From the first early opening of the gates there is to be seen a stream of Spanish men, women and children, horses and a few caleches, passing into the town where they remain moving about from shop to shop until about noon. The human beings enter the Garrison in their natural sizes, but quit it swathed and swelled out with our cotton manufactures, and padded with tobacco, while the carriages and beasts, which come light and springy into the place, quit it scarcely able to drag or bear their burdens. The Spanish authorities bear part in this traffic, by receiving a bribe from every individual passing the Lines, their persons and their purposes being thoroughly known to them. Some of these people take hardware goods, as well as cotton and tobacco, into Spain.[140]

Painting depicting a north-facing view across the red-tiled roofs of Gibraltar, with the Moorish Castle prominent in the background
View across Gibraltar looking north, by Frederick William J. Shore (1883)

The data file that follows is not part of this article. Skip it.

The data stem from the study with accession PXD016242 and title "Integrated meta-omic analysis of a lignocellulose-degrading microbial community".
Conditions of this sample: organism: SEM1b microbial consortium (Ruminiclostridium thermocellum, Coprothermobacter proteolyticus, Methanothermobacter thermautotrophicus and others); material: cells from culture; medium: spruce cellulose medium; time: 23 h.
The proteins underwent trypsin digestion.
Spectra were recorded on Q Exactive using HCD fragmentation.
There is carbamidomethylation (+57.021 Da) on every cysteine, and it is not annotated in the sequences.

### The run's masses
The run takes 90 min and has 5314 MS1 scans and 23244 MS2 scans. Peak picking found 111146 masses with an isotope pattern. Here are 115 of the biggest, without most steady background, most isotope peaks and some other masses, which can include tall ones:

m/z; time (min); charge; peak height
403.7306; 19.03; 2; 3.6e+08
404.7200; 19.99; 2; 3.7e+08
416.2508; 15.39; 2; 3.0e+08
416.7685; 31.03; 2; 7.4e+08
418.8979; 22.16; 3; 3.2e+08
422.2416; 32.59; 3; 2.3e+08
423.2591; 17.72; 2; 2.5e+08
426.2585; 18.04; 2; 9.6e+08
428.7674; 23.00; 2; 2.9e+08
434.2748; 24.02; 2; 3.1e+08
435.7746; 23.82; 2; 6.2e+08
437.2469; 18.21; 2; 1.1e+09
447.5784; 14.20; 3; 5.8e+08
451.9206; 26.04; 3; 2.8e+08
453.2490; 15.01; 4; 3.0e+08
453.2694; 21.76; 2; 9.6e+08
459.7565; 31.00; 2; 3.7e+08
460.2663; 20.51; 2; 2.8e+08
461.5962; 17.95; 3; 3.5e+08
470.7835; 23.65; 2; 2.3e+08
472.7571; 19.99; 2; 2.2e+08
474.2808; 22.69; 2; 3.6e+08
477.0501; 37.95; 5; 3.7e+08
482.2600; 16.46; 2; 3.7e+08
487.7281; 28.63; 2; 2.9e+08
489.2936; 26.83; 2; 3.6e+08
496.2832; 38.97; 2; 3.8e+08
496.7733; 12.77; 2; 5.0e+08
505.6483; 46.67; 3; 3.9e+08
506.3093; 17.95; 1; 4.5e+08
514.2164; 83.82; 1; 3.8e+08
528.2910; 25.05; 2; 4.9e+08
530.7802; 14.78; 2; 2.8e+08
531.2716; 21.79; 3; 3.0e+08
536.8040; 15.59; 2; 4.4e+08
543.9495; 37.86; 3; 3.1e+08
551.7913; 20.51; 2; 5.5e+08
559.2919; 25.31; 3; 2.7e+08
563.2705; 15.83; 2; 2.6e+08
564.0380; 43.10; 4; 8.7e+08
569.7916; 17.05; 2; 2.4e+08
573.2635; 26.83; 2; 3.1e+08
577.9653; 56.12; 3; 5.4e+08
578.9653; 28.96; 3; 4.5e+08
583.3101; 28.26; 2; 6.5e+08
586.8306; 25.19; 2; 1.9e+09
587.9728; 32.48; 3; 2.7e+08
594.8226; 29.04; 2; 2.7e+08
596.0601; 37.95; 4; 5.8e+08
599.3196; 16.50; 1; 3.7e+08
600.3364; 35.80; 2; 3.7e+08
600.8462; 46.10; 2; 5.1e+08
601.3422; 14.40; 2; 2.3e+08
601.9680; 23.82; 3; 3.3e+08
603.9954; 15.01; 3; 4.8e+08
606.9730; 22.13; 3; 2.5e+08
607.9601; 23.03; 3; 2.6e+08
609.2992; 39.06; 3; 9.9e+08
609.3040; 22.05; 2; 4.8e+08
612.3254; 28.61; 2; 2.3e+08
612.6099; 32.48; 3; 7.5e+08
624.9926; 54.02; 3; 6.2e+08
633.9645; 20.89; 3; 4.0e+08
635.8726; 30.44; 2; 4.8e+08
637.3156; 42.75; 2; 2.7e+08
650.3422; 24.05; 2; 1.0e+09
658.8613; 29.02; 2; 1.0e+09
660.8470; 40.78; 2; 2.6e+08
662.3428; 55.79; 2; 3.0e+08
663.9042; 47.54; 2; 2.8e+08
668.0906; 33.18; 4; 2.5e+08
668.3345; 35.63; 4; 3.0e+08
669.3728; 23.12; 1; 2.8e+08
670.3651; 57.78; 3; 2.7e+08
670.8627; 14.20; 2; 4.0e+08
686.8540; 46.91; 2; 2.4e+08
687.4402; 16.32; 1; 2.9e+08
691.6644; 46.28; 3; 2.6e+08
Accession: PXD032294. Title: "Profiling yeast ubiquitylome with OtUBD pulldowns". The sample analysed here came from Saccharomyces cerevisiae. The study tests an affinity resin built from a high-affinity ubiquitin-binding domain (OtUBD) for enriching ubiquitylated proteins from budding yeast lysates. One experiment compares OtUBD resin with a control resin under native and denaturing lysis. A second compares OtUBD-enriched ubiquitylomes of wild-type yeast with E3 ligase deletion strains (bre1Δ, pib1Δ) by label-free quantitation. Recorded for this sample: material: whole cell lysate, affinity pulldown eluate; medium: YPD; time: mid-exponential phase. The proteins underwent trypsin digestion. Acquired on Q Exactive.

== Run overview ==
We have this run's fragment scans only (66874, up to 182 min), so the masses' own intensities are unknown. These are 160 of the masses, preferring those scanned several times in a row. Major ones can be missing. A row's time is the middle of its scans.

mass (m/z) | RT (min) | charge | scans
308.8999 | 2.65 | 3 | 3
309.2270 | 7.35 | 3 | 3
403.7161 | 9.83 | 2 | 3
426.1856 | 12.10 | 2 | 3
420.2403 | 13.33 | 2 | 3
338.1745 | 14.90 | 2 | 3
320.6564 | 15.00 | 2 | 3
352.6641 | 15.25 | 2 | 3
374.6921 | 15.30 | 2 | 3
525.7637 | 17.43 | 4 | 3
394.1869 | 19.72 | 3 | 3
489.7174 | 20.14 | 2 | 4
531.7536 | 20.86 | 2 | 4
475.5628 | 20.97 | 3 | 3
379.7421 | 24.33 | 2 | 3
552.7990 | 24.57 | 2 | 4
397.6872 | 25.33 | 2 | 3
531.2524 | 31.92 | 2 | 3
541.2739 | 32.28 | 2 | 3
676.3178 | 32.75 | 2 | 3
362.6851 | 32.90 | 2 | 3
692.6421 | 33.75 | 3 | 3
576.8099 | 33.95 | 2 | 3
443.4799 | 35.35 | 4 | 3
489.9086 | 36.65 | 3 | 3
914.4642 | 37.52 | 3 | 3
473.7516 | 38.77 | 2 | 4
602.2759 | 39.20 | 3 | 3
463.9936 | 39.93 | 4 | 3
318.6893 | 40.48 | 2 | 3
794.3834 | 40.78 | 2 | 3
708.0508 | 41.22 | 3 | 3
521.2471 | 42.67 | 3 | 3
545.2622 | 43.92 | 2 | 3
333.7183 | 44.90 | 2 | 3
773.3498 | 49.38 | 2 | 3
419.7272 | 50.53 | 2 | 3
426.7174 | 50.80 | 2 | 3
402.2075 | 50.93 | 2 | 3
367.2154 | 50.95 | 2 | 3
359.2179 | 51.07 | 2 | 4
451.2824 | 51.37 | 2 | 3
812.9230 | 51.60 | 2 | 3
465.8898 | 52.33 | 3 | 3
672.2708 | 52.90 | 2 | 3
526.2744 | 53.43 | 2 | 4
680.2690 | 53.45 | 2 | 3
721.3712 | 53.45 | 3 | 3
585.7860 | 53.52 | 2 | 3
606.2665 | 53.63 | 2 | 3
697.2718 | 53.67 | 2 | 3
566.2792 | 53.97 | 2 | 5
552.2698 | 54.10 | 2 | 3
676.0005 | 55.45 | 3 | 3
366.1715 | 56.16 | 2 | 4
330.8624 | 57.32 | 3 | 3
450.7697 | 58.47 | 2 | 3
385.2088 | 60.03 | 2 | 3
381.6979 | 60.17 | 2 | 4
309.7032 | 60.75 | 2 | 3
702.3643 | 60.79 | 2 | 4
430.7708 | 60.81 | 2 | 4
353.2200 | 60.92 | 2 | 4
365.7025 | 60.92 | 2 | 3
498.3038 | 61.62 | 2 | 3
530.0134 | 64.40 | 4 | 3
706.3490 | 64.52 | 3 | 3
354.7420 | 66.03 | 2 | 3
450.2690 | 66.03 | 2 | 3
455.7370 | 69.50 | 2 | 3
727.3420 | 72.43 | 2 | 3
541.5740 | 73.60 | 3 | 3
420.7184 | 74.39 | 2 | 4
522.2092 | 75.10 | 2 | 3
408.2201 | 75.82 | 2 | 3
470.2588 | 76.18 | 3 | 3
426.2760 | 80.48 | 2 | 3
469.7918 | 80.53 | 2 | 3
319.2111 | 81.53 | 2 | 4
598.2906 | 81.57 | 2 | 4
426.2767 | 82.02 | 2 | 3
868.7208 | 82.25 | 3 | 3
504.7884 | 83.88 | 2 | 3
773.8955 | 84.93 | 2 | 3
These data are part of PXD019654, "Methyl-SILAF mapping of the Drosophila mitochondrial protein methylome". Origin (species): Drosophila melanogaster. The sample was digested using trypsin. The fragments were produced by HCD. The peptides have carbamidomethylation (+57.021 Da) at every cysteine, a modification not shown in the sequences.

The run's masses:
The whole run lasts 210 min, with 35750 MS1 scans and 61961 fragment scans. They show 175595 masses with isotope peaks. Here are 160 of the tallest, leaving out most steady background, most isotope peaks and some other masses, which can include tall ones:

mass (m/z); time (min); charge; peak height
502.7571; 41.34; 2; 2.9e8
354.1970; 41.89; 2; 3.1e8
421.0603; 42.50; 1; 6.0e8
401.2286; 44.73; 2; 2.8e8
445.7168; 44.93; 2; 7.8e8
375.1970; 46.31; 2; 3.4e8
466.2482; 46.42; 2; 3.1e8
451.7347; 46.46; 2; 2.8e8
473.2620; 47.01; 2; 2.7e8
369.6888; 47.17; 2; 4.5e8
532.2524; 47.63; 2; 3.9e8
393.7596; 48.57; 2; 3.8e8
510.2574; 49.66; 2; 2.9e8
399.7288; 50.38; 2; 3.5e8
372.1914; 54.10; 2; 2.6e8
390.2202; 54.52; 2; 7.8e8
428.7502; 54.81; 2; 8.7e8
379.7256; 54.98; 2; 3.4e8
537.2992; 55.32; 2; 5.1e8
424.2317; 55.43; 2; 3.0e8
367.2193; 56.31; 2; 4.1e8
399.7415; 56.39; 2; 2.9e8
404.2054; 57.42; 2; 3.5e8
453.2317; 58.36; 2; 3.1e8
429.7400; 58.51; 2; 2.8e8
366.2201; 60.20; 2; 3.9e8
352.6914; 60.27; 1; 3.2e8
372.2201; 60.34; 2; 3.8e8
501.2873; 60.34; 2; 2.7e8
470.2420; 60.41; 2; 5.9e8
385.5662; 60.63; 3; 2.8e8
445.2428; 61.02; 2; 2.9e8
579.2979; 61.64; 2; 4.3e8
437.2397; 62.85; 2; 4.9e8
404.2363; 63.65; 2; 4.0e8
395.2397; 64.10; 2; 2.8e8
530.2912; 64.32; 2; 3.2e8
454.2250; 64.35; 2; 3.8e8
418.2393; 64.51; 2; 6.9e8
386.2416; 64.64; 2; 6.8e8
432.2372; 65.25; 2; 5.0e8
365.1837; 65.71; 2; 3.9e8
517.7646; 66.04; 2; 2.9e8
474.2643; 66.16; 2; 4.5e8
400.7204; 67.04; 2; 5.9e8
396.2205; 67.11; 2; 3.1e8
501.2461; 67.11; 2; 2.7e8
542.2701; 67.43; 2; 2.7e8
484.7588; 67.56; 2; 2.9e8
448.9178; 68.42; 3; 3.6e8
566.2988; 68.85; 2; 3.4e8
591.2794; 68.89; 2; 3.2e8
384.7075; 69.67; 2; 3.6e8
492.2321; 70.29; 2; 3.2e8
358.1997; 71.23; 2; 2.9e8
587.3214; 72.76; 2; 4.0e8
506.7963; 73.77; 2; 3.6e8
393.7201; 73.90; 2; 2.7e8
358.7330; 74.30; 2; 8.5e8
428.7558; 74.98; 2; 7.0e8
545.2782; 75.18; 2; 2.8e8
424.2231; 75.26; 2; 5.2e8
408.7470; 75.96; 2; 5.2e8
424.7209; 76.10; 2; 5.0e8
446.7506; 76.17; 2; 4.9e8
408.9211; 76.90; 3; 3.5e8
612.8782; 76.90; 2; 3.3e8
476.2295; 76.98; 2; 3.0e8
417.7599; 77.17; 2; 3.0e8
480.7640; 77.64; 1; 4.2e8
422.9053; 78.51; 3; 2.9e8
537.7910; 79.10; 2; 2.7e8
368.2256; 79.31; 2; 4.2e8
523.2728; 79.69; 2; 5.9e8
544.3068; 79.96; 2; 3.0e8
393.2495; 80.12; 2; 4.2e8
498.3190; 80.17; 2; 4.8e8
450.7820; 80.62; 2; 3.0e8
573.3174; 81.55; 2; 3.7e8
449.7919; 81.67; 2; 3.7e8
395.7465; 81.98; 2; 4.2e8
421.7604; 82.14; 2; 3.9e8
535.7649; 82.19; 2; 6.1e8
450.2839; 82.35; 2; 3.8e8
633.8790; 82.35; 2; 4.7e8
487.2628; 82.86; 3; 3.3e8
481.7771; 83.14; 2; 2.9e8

The problem was eventually reduced by imposing duties on imported goods, which made them much less attractive to smugglers and raised funds to make much-needed improvements to sanitation.[141] Despite the improvements made earlier in the century, living conditions in Gibraltar were still dire. A Colonel Sayer, who was garrisoned at Gibraltar in the 1860s, described the town as "composed of small and crowded dwellings, ill ventilated, badly drained and crammed with human beings. Upwards of 15,000 persons are confined within a space covering a square mile."[142] Although there were sewers, a lack of water made them virtually useless in summer and the poorer inhabitants were sometimes unable to afford enough water even to wash themselves. One doctor commented that "the open street is much more desirable than many of the lodgings of the lower orders of Gibraltar."[143] The establishment of a Board of Sanitary Commissioners in 1865 and work on new drainage, sewerage and water supply systems prevented further major epidemics.[144] A system of underground reservoirs capable of containing 5 million gallons (22.7 million litres) of water was constructed within the Rock of Gibraltar.[145] Other municipal services arrived as well – a gas works in 1857, a telegraph link by 1870 and electricity by 1897.[144] Gibraltar also developed a high-quality school system, with as many as 42 schools by 1860.[146]